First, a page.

Meanwhile: Europeans are not cowards: Fletcher Crossman

This is a rather interesting piece of writing. I think is the best article I’ve read in a while. I think I’ll put it all in, in case the IHT decide to take it down later.

We know war

Mt. PLEASANT, South Carolina Listening to Richard Perle on the radio recently was a little hard for a European like me. Perle, a former chairman of the Defense Policy Board, stated that European nations “do not have the most courageous of instincts,” with the implication that America has to intervene in international affairs because Europeans are afraid to. Perle’s comments take place against a chorus of similar sentiments to be heard on America’s airwaves in recent months.

An average listener would be forgiven for believing that Europeans are a cowardly bunch of ungrateful wimps, whose anti-American bombast is a merely a cover for their complicity with evil regimes.

It may be true. But as a European myself – I’m from Britain – it doesn’t feel true. And I wonder if our cultural disconnect comes from two very different experiences of war.

Let’s be clear: Europeans don’t run away from war. Even the most fleeting look at our history will tell you that we love war, we want war, we will find almost any excuse for a war. In 1914 young men from all across Europe jauntily marched off to start yet another one, with flags waving and patriotic songs playing. Young men from my country marched in the knowledge that they represented the greatest nation on Earth, an economic powerhouse, a country blessed by God. Any of this sounding familiar?

Barely one of those men could have clearly explained what the war was about, it was enough that they were fighting for freedom, and against oppression.

Fast forward five years. 1919. A whole generation of young men – over 8.5 million – wiped out in the most disgusting war the world had ever seen. Economies collapsed, vast regions were blighted. No longer was anyone playing patriotic songs. Now poets like Wilfred Owen were bitterly decrying “the old lie” that it is an honorable thing to die for your country. Who was the enemy, anyway? Was it those pathetic, blood-stained bodies strewn across the opposing trenches, or the fat, cigar-smoking politicians that ordered us into this nightmare?

This feeling has never been totally expunged from the European psyche. However clear-cut the rationale sounds at the start of a war, the reality always results in atrocities, injustices and moral ambiguity. Within a few short years we were forced into a World War II, and this time there was none of the flag-waving; instead there was a stunned gasp of: “Are we really going through all this again?”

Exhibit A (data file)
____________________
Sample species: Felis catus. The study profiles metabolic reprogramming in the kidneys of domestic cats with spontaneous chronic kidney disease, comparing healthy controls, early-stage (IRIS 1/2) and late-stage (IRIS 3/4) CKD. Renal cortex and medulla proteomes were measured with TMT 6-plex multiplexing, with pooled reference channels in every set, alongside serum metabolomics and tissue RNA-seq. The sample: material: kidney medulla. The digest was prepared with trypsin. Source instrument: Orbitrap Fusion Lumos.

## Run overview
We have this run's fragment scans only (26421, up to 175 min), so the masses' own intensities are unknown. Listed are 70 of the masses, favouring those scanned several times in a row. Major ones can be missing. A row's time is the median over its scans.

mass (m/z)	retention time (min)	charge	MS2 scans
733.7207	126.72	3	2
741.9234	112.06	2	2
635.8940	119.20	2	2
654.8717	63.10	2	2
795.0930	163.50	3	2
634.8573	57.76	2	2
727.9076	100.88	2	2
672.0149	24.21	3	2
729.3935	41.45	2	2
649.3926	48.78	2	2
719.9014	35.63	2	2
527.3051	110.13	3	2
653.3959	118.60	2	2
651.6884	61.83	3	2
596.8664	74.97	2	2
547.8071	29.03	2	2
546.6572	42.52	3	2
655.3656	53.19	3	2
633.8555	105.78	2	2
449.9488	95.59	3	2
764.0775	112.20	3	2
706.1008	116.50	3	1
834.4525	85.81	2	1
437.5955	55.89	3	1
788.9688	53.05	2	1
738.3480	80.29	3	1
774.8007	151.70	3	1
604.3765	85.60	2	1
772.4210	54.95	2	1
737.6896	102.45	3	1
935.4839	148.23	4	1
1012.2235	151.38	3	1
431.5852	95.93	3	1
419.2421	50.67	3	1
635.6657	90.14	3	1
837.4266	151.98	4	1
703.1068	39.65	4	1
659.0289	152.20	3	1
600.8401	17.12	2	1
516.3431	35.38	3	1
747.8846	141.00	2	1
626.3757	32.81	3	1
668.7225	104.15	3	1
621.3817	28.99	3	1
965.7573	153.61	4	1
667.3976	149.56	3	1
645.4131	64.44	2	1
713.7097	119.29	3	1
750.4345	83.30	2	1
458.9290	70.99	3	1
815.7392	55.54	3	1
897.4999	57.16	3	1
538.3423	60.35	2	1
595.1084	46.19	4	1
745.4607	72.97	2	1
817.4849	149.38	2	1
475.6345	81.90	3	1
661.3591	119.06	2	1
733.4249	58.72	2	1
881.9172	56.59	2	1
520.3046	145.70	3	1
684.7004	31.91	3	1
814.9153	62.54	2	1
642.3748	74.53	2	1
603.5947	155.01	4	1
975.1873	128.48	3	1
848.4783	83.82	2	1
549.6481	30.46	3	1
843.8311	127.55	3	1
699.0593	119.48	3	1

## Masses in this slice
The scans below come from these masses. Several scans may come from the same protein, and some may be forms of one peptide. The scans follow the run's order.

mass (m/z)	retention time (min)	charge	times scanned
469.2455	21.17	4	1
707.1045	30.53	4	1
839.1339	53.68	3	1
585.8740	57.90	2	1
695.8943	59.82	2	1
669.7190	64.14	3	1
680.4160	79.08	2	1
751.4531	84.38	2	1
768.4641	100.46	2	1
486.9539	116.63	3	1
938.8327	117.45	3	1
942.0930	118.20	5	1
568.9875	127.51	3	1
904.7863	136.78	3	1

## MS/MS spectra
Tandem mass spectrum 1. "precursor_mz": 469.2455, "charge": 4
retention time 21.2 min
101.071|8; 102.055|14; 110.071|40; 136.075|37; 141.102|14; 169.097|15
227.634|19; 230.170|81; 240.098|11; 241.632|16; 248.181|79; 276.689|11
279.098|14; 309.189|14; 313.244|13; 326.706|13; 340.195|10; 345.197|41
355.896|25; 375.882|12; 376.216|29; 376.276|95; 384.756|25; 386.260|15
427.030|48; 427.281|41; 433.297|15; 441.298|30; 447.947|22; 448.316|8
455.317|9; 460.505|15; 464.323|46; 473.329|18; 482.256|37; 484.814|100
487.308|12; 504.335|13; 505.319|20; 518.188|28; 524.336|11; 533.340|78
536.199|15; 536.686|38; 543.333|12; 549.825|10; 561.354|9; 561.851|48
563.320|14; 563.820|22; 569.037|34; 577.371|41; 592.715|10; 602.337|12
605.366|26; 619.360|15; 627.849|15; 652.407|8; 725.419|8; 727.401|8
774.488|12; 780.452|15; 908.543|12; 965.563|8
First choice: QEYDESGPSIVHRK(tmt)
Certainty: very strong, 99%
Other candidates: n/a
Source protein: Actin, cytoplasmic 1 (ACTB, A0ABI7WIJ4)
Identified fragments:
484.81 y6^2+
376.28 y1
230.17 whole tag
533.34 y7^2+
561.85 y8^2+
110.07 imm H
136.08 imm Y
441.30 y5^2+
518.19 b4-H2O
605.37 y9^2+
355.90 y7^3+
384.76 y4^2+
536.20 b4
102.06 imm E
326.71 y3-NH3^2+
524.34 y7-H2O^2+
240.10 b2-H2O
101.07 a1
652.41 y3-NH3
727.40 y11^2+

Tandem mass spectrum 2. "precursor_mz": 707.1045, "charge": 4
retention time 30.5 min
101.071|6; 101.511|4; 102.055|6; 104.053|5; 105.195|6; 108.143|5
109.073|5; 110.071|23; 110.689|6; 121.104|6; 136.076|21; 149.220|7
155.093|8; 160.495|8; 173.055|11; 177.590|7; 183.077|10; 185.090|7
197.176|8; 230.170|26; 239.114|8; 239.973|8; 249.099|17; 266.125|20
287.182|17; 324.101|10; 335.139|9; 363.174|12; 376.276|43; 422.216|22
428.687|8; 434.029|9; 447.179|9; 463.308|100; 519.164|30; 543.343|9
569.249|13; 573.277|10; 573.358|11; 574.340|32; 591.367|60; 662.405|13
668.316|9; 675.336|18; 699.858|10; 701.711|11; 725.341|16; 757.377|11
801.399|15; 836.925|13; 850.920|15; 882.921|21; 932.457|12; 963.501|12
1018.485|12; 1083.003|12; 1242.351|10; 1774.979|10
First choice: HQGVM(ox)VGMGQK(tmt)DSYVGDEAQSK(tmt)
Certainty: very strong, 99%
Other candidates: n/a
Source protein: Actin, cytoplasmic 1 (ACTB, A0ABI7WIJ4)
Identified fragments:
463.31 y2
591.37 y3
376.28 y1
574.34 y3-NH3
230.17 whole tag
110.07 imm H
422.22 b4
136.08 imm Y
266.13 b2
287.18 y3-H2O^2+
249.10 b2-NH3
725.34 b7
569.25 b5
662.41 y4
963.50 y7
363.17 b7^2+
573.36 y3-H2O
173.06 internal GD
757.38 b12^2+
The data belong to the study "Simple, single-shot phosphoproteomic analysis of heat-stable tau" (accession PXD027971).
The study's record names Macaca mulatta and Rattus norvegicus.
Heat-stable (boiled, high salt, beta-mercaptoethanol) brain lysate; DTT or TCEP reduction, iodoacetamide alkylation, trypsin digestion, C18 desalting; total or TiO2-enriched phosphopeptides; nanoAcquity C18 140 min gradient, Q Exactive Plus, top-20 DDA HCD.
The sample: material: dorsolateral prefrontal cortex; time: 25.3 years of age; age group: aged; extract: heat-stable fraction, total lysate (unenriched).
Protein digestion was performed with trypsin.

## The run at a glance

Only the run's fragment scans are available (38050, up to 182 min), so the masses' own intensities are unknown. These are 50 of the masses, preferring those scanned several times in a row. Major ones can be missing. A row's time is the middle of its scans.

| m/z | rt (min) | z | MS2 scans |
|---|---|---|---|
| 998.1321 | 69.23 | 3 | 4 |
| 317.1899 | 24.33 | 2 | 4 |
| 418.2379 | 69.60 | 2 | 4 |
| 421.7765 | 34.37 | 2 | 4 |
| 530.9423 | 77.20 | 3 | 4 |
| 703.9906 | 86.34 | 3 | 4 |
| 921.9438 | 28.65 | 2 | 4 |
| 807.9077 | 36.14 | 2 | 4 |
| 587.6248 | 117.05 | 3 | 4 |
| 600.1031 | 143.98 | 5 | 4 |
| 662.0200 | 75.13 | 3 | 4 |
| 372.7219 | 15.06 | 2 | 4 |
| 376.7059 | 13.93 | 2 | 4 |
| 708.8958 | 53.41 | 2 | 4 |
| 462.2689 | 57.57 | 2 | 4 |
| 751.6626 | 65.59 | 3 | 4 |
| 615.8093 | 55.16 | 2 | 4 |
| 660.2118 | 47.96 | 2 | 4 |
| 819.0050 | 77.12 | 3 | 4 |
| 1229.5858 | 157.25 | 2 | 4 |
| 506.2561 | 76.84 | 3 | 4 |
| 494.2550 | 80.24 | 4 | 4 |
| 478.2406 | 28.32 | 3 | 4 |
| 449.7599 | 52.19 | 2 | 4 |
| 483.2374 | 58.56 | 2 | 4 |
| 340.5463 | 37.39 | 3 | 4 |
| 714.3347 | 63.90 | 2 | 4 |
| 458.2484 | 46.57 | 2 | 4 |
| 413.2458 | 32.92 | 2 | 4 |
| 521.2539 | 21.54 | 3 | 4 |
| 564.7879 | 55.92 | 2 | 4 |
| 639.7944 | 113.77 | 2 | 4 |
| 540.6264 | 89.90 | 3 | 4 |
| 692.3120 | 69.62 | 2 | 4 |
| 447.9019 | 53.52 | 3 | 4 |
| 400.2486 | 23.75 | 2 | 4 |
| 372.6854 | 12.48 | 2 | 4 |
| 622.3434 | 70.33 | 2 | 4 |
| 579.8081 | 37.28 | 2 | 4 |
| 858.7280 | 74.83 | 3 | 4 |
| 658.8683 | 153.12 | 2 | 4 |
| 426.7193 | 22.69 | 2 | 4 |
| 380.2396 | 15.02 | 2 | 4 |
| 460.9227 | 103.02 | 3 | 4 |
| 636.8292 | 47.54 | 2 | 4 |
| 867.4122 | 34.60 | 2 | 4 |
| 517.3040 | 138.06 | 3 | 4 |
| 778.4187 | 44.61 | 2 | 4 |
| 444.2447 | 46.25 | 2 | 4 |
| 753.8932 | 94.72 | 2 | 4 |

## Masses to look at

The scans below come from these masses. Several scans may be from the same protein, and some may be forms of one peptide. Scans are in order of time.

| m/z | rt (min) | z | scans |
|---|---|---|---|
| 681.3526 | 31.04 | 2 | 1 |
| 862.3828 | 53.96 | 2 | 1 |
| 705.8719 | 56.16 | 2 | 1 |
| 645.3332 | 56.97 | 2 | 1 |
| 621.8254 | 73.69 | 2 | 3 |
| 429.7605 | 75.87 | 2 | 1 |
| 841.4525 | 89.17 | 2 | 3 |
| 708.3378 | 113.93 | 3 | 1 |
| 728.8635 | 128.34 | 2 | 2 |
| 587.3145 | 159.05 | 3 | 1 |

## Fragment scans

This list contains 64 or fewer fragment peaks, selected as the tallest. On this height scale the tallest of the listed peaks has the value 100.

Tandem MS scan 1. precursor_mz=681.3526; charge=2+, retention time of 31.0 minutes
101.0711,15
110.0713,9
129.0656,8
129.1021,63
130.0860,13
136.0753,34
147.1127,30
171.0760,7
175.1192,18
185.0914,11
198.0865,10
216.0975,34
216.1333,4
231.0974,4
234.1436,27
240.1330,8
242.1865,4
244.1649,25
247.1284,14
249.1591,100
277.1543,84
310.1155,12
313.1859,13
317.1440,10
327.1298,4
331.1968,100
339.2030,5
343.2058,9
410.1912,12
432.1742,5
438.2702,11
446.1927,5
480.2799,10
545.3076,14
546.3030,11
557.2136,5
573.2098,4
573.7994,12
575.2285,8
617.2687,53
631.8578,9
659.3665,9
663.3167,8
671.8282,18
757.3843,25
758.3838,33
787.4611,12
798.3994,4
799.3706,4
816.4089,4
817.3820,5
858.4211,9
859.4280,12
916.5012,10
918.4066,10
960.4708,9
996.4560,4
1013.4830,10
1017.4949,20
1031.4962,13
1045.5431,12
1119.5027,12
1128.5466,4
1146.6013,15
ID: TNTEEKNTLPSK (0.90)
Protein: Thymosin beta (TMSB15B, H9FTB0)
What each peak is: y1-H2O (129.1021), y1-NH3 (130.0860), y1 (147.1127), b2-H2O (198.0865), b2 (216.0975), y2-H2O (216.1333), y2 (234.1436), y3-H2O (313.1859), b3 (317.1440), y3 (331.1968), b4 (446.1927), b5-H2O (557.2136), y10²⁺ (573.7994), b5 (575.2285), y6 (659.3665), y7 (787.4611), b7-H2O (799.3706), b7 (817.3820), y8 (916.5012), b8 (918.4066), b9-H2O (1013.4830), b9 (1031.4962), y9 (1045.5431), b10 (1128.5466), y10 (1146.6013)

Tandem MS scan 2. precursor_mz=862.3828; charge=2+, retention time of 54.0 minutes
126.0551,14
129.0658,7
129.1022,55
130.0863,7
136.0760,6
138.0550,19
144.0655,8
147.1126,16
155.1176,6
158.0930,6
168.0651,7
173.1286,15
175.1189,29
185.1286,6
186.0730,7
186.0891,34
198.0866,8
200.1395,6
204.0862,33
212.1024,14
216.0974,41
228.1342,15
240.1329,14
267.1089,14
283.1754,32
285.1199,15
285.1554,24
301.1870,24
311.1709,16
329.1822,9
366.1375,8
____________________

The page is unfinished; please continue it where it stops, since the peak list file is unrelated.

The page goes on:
And this time it was worse. Our cities were flattened, a genocide was committed, a whole civilization was brought to its knees.

But World War II was mercifully different for America. Despite its debilitating losses – and its astonishing selflessness in prioritizing the European theater ahead of its own mission in the Pacific – America emerged from the devastation in a pre-eminent position, its infrastructure intact. Culturally, politically and economically, America stood like a gleaming Colossus above an impoverished world. If America had believed that by use of force, Good could prevail over Evil, then it had been proved right. War had saved Freedom and defeated Tyranny.

And this is now burned into the American psyche in much the same way that cynicism is for the European. America is the brave young soldier, with shining eyes and a firm jaw, marching towards a battle that will make the world a better place. Europe is the bitter old veteran sitting on the sidewalk, his medals collecting dust somewhere, shaking his head knowingly as the young soldier marches by.

Both views are valid and both are forged in the furnace of experience. America has the power and inclination to promote justice in the world, and Richard Perle may indeed be right: Perhaps Europeans don’t have the most courageous of instincts. Not anymore. They still live in the shadow of two unthinkable wars, and have learnt that patriotism and courageous instincts have too often resulted in corruption, destruction and death.

The writer, an English teacher, previously worked as a radio and television journalist in Britain.

10 thoughts on “Meanwhile: Europeans are not cowards: Fletcher Crossman”

  1. Tis a good article, but it tends to see all European’s as similar, and while I would agree that there are many similarities there are more differences between different European countries than between different US states.

  2. Perhaps, but I think Crossman’s closing remarks sum up how I feel about it.

    Perhaps Europeans don’t have the most courageous of instincts. Not anymore. They still live in the shadow of two unthinkable wars, and have learnt that patriotism and courageous instincts have too often resulted in corruption, destruction and death.

  3. hey i know where you live just kiddind!